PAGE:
Have you ever heard the phrase “why would they even go there?” As in, why would someone even think the thought that they though, and then presumably put it on paper. Why do people talk about controversial subjects in art when they know that clearly someone will be hurt in the process?
And here is the crux of the art game: the fact that art, and music by extension, can be dangerous. That the thoughts that occupy your head can actually threaten the safety of someone else. This is not an arguement to go out and offended everyone simply or the sake of. But what it is to say is: don’t feel ashamed of the things you think, and don’t be afraid to express them. There’s always a greatful audience.
Let’s take a look at some historical context. When Chuck Berry first started his rock and roll tour across the United States, it was a much different landscape (notably, a more segregated one.) Chuck had the best sound, no doubt, and people all across the country were in love with the sound. Sadly, they weren’t pleased to find he had a darker complexion than White America was looking for, and so he had to change who he was to play the venues they frequented. (They even had to make posters that lightened up his complexion.) His very existence threatened theirs, because he was a talented musician who put their own country stars to shame with hits like Maybalene.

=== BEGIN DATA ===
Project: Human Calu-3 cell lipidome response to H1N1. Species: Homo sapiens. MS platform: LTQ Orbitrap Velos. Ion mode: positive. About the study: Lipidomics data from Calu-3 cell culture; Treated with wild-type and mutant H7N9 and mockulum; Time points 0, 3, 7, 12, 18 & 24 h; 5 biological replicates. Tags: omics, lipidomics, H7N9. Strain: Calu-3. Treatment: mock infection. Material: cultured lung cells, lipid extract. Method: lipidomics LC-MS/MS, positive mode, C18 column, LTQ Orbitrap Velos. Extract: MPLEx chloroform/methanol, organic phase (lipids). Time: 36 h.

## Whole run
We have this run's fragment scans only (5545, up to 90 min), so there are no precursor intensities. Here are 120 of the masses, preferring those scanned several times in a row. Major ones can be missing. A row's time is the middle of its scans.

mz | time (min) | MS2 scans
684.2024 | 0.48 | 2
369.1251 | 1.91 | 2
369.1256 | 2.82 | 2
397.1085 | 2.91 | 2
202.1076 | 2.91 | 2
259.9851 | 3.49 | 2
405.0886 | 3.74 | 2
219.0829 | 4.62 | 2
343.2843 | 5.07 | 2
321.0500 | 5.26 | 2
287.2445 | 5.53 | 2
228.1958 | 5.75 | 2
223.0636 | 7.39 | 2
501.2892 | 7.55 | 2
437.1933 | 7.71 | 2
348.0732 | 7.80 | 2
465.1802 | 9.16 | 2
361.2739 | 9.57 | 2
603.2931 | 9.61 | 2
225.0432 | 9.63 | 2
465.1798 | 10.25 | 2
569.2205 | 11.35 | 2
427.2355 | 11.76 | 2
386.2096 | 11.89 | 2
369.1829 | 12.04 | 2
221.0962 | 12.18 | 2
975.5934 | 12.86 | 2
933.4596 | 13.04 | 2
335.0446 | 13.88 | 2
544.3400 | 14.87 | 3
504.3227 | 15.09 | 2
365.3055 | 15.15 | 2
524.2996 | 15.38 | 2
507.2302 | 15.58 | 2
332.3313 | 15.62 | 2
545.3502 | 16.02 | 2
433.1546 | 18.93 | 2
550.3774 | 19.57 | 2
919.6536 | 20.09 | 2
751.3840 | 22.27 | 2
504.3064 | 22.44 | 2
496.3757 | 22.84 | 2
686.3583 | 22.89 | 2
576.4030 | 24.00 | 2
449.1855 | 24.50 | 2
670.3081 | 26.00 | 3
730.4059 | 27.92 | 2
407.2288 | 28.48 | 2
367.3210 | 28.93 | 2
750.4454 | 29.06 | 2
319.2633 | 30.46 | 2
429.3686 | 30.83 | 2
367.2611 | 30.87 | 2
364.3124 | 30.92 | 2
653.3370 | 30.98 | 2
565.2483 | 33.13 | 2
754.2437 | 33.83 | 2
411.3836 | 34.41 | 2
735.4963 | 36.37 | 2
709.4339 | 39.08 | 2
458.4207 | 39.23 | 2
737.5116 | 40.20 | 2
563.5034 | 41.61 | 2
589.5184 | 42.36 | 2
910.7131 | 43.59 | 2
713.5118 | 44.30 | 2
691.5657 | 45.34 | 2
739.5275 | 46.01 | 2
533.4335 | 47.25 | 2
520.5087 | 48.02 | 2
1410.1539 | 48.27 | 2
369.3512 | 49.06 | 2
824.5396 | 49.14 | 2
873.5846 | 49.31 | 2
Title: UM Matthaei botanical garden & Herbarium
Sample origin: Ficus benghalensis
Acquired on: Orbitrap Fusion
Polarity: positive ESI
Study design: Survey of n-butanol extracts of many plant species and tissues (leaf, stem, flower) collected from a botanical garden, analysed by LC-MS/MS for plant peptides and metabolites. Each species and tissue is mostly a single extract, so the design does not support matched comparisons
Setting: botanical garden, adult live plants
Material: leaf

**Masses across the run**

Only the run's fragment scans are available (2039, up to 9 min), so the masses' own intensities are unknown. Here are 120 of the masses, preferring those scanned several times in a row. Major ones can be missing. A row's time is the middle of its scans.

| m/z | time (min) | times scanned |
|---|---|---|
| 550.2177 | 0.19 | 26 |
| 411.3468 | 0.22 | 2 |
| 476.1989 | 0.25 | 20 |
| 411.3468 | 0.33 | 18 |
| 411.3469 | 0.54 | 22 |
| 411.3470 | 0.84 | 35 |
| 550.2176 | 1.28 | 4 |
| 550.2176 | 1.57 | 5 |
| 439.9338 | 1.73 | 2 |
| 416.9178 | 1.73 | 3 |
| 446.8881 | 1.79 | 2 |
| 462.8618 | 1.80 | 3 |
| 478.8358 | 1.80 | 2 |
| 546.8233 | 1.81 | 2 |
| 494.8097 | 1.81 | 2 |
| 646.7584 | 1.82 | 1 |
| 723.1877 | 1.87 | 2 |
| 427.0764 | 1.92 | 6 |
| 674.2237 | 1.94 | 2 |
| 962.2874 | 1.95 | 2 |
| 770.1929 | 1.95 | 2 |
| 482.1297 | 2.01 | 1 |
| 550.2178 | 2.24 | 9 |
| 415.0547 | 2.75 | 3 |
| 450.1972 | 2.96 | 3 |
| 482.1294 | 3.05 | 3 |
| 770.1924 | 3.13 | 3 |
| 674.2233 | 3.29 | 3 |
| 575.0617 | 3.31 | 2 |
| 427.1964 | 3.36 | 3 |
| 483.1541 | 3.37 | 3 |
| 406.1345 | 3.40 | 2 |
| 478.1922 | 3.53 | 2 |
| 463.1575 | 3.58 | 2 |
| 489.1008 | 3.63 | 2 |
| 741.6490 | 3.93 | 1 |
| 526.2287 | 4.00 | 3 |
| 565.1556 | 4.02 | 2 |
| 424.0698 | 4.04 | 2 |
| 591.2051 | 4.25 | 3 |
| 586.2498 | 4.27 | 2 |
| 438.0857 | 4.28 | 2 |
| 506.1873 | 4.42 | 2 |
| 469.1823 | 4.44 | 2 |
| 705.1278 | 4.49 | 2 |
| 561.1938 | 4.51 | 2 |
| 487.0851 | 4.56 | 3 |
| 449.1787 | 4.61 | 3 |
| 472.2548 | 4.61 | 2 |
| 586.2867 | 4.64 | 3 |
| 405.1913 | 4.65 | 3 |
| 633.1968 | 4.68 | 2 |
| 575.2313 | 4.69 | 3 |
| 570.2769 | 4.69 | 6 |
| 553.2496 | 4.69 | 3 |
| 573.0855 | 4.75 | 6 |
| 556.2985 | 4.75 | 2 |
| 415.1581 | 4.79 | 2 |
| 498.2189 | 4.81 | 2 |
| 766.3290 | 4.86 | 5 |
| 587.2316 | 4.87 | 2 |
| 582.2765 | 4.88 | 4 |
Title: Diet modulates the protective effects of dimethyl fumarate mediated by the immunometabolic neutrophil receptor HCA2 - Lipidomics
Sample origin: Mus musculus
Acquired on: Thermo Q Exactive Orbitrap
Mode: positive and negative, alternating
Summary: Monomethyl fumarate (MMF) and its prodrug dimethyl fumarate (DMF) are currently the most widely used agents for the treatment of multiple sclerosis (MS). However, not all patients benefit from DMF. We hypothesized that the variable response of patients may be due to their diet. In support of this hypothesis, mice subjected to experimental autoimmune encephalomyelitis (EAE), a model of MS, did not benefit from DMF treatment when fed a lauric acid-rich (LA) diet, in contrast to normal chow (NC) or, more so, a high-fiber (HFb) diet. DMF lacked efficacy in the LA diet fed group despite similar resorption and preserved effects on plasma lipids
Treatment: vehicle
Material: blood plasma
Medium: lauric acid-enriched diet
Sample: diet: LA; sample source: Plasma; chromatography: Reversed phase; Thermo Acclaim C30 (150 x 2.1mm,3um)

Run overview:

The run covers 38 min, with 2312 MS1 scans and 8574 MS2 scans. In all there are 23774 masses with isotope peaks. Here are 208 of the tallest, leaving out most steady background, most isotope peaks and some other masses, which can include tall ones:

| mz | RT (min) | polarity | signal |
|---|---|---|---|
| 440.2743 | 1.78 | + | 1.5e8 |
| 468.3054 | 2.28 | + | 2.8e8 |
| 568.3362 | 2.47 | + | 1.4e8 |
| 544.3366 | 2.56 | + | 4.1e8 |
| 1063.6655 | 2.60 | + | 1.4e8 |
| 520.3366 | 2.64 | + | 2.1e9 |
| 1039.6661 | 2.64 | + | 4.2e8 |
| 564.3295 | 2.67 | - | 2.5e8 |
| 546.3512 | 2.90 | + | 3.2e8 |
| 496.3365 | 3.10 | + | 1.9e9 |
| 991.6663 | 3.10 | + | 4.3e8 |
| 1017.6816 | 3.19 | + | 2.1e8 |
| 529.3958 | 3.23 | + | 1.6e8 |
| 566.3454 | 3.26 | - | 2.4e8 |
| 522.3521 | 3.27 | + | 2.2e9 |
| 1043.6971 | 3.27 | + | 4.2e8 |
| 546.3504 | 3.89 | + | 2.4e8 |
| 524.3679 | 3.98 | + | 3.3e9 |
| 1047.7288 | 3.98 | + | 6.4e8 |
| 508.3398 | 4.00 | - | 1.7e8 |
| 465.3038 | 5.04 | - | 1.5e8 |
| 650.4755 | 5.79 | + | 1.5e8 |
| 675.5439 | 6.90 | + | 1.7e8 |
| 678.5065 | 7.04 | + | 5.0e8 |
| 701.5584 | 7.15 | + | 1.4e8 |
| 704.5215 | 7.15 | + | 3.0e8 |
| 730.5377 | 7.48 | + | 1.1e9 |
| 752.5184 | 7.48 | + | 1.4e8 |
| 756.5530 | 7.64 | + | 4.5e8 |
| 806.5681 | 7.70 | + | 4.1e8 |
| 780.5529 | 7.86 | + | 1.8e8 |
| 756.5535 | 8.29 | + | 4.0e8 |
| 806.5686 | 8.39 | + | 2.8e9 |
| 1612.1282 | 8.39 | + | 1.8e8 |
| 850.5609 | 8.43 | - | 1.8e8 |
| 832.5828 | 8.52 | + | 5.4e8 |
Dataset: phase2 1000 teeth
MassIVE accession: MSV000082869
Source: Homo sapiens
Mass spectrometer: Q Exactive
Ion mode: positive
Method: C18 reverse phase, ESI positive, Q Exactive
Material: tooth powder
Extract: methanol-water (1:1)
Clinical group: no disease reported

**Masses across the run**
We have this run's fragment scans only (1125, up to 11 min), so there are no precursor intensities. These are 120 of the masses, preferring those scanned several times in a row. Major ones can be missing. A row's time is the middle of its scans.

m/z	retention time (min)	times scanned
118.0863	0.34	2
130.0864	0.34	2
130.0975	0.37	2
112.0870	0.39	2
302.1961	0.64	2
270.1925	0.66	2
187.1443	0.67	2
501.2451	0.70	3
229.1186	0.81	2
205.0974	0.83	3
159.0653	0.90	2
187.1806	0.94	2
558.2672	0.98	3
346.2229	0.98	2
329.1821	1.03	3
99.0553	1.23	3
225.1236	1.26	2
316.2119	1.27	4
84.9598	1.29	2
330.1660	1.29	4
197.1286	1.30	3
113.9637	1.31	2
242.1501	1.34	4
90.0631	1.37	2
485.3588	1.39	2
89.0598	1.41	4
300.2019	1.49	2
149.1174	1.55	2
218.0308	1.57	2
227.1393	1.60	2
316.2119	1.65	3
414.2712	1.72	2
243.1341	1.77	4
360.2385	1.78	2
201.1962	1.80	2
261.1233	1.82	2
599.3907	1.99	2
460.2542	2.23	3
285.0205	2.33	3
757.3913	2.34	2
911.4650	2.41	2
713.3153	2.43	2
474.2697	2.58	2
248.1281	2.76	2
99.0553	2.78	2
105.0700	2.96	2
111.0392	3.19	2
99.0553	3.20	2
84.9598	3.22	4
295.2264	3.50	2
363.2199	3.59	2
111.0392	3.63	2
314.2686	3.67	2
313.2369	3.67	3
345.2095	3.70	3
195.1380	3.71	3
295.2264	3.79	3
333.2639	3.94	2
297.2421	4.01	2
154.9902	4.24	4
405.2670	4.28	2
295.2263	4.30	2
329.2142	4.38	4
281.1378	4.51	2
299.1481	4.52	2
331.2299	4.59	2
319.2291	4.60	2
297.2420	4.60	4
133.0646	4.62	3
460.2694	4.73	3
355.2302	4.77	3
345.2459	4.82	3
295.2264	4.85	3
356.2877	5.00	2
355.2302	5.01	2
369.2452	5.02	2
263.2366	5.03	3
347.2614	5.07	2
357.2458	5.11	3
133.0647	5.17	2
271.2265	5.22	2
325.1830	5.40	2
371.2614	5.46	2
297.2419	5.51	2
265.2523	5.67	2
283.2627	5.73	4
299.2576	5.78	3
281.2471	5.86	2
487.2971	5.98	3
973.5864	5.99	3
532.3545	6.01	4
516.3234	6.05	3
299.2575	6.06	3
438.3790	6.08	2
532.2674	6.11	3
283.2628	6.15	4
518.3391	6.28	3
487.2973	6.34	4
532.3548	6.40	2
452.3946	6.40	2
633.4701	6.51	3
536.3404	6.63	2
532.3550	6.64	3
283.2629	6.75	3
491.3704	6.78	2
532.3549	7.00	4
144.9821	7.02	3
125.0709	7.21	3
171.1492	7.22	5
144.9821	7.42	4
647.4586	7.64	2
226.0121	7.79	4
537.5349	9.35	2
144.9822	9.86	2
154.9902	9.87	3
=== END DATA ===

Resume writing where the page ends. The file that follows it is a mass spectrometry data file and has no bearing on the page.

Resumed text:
Should Chuck Berry had stopped playing simply because he threatened certain audiences?
Let’s look at a more recent example: in 1997, Senator Joe Lieberman called rock and roll sensation Marilyn Manson “the sickest group to ever be put out by a mainstream record company.” There isn’t a lot of need for context about what exactly he meant by this: he was saying they are too sick to even be allowed to publish their music. Think of the children!
And in the now, there are several groups (musicians and otherwise) who are considered too “triggering” for college campuses. Entire op-eds are written about what artists really mean when they write controversial songs. If it doesn’t fit society’s narrative, it’s considered dangerous. It’s considered hate speech, in some cases. Even journalists who have no political dog in the fight are labeled as hate speech based on what topics they decide to pursue. That’s nothing to say of the many performers who can’t go to college campuses because they “threaten the safety” of the community.
Art has, and never will be, safe. Art is there to challenge, to provoke, and to inspire. If you are pissing people off with your version of the truth, it’s probably at the very, VERY least a very interesting point of view. This is not a call to needlessly offend, but instead a call to remain pure in your artistic integrity even in the face of adversity. If you started tone-policing yourself, how can you ever be true in your dealings?
Tone policing is the death of good art. For the sake of good music everywhere, let people indulge in what’s true to them. Let’s not paint artists as moral criminals. After all, it’s just art. Ideas are only as powerful as you let them become.